U.S. congressional investigators have identified possible failures in Deutsche Bank AG’s (DBKGn.D) money laundering controls in its dealings with Russian oligarchs, after the lender handed over a trove of transaction records, emails and other documents, three people familiar with the matter said.
The congressional inquiry found instances where Deutsche Bank staff in the United States and elsewhere flagged concerns about new Russian clients and transactions involving existing ones, but were ignored by managers, two of the people said.
Lawmakers are also examining whether Deutsche Bank facilitated the funneling of illegal funds into the United States as a correspondent bank, where it processes transactions for others, one of the sources said.
The congressional probe, whose initial findings have not been previously reported, is at an early stage, and it is not yet clear whether it will lead to any action against the bank, the three sources said.
A Deutsche Bank spokesman, Troy Gravitt, said the bank cannot comment on the work of the congressional committees but remains committed to cooperating with authorized investigations.
Addressing past deficiencies in the bank’s controls, the spokesman said: “We have worked to address them, taken disciplinary measures with regards to certain individuals and reviewed our client onboarding and monitoring processes.”
The House of Representatives Financial Services Committee declined to comment.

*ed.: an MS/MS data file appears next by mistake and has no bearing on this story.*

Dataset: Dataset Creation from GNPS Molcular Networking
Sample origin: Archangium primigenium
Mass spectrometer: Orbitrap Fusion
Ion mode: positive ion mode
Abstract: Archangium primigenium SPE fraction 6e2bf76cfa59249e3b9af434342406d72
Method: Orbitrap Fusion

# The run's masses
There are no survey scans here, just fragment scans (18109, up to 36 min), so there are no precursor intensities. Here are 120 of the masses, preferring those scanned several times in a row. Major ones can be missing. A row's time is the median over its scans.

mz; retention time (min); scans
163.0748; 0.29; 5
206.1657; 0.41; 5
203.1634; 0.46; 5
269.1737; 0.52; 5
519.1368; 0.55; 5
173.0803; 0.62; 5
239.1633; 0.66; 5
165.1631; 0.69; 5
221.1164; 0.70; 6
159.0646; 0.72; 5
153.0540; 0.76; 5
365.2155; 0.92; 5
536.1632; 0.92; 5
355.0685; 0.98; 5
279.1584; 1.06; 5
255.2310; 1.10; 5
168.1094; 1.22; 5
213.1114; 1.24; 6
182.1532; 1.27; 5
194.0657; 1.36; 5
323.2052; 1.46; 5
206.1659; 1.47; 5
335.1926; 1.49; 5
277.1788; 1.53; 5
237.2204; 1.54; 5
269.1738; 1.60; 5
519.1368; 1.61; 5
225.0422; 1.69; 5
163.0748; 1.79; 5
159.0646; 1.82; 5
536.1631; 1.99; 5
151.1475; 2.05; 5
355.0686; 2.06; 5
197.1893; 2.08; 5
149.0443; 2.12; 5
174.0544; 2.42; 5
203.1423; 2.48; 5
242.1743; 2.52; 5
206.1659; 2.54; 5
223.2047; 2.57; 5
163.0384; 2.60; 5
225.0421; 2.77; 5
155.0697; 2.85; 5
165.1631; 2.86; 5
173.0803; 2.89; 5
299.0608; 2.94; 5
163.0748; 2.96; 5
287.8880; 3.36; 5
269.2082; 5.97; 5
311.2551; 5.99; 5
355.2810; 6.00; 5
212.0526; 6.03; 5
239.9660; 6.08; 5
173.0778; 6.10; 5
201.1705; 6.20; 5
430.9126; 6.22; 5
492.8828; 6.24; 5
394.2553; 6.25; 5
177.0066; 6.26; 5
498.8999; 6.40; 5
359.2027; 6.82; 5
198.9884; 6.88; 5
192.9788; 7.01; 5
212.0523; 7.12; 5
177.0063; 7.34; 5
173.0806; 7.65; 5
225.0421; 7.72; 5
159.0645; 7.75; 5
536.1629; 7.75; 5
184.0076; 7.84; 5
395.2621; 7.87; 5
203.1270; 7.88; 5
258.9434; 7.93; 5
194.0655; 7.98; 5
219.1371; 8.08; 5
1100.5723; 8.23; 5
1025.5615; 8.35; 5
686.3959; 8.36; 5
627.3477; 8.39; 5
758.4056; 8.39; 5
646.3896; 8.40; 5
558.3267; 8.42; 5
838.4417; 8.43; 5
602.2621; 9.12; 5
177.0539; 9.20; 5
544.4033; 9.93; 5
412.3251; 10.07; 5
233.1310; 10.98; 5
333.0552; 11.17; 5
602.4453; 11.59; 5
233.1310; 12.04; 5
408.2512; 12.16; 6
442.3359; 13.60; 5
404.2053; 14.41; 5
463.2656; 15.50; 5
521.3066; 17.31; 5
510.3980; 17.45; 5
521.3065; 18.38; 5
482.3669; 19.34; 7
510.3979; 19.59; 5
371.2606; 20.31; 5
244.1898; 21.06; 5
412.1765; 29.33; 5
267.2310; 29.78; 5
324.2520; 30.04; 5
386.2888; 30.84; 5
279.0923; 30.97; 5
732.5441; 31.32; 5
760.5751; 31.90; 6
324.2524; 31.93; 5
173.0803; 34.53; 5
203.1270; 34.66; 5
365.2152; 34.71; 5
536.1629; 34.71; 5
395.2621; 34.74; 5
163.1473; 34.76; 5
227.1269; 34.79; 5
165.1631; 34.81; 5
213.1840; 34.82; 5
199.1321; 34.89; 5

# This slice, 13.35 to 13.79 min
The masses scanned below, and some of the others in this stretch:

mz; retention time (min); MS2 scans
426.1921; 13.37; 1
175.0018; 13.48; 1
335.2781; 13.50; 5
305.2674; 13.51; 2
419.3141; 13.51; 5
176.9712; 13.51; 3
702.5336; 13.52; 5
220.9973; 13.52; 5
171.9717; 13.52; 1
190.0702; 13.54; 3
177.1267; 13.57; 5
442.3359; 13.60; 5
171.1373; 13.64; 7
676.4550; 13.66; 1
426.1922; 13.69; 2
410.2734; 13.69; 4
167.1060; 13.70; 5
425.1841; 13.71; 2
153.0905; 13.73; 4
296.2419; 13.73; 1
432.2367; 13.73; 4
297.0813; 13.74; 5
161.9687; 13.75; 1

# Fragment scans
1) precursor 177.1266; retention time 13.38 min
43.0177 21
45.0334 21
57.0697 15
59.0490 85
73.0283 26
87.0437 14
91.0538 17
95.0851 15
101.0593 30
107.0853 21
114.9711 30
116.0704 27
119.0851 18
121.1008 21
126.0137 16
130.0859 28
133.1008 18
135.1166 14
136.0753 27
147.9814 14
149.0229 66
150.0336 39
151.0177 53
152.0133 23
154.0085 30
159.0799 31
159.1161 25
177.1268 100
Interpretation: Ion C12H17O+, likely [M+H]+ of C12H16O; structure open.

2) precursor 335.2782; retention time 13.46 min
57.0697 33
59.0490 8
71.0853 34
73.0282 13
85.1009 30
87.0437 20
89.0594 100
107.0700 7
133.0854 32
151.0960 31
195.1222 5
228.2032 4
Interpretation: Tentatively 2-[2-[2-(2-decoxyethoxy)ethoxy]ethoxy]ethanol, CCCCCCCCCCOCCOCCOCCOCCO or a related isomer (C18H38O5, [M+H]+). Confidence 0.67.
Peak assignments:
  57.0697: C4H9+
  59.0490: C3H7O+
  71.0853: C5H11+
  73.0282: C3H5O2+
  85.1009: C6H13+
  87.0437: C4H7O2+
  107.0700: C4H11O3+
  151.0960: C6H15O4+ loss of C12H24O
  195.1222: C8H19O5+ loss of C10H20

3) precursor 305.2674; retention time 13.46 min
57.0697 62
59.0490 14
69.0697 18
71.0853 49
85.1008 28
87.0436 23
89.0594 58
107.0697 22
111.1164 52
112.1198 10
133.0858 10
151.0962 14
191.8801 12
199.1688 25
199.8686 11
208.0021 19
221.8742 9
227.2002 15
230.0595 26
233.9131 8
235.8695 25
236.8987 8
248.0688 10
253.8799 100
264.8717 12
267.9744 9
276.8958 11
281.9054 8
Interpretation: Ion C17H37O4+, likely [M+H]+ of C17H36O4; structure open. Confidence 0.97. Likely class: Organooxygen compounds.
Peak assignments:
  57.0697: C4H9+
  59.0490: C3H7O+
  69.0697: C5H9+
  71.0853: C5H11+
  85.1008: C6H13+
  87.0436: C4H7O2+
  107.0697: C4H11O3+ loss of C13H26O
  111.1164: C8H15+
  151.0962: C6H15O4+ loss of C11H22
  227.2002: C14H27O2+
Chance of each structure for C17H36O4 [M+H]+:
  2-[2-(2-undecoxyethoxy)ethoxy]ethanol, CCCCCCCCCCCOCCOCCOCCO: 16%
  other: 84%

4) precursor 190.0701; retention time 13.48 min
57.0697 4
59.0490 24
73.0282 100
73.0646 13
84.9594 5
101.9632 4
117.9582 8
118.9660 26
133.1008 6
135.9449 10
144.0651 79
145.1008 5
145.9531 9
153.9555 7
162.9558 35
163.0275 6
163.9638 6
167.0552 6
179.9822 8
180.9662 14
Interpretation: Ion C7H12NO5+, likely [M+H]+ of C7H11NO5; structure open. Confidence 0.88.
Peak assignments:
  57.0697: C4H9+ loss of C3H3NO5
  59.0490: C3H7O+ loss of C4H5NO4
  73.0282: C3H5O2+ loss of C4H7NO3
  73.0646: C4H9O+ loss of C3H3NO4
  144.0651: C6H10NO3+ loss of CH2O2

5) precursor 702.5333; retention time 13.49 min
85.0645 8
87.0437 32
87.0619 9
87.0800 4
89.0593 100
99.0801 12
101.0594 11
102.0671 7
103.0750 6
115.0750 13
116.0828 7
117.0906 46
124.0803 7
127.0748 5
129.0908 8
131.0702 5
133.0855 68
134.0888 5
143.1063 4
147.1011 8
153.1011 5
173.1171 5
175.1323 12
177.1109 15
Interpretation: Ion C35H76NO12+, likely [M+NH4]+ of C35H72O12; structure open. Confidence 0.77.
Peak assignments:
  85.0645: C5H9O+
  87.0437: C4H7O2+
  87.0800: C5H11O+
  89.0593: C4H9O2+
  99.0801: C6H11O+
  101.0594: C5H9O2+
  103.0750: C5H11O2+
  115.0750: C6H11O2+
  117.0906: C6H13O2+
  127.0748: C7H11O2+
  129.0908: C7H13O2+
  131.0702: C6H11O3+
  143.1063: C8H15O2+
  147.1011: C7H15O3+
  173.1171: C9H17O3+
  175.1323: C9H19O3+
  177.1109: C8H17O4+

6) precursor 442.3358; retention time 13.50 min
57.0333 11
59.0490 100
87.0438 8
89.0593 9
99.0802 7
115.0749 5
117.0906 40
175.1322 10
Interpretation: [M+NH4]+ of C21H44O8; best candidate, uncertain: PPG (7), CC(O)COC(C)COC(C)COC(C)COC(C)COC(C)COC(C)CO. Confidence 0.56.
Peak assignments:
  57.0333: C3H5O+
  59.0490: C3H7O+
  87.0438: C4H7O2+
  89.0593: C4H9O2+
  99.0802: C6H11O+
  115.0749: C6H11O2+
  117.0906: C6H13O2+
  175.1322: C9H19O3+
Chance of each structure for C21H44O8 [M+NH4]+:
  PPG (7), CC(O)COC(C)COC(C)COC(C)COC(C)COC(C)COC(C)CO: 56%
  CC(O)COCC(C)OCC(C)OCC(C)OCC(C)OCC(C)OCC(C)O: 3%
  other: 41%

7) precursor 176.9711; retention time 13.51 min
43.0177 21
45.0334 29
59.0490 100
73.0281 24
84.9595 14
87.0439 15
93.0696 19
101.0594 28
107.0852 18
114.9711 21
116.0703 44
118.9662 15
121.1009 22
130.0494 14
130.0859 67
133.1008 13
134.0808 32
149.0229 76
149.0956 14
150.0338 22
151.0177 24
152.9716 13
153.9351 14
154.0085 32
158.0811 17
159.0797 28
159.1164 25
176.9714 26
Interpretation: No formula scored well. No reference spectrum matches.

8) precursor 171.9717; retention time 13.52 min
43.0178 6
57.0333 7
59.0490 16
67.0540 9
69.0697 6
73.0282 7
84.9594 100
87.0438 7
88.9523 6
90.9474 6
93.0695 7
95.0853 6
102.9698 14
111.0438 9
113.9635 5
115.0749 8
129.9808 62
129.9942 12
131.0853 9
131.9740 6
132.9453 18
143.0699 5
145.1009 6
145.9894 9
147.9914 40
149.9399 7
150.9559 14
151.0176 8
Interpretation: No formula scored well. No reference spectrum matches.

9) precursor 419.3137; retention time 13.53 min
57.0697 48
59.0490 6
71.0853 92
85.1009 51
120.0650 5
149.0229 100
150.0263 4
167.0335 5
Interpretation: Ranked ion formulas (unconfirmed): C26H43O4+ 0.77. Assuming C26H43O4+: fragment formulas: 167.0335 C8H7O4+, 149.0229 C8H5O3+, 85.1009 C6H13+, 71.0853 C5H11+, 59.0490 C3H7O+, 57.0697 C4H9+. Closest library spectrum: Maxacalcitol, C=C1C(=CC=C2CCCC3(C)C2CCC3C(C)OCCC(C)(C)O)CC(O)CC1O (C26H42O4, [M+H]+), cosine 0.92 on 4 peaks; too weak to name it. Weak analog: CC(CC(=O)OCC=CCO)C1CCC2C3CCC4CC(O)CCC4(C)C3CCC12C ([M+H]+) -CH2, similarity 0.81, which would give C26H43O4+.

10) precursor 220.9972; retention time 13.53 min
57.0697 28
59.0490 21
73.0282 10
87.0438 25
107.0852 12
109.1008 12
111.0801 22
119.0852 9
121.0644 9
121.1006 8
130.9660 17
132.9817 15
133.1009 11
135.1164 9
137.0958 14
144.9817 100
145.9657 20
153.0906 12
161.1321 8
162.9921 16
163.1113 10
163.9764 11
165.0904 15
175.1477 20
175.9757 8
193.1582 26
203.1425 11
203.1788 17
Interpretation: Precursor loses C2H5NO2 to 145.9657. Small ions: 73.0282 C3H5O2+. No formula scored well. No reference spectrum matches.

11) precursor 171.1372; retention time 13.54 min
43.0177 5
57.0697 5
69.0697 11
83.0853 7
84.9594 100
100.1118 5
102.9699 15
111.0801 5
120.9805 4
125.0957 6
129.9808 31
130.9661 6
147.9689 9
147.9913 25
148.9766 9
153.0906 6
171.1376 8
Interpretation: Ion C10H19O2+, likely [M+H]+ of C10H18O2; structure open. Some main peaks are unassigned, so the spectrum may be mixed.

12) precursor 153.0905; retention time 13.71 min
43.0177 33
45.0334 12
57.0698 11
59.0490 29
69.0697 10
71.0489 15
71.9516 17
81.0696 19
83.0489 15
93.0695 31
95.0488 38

The Democrat-controlled House began examining possible money laundering in U.S. property deals involving President Donald Trump, a Republican, earlier this year. The lawmakers are also looking into whether Trump’s dealings left him subject to the influence of foreign individuals or governments.
The White House and a Trump Organization spokeswoman, Amanda Miller, did not respond to requests for comment.
Deutsche Bank has been drawn into the inquiry as Trump’s biggest lender and submitted documents to investigators in response to a subpoena.
The stakes are high for the German lender, which is trying to engineer a turnaround under Chief Executive Officer Christian Sewing after a multi-year bet on building a global investment banking business unraveled.
Graham Barrow, a financial crime consultant, said that while the bank had since sought to reform, it had taken too many risks in countries such as Russia.
“The bank decided to go for becoming a global investment bank,” Barrow said. “They were compromised.”
Deutsche Bank declined to comment on Barrow’s view.
In 2017, Deutsche Bank agreed to pay regulators in the United States and Britain $630 million in fines for organizing $10 billion in sham trades that could have been used to launder money out of Russia. Two of the sources said that the preliminary findings of the congressional investigators may have some overlap with that case but also include lapses unrelated to that matter.
New evidence thrown up by the congressional probe could feed into further investigations by other authorities, regulatory experts said.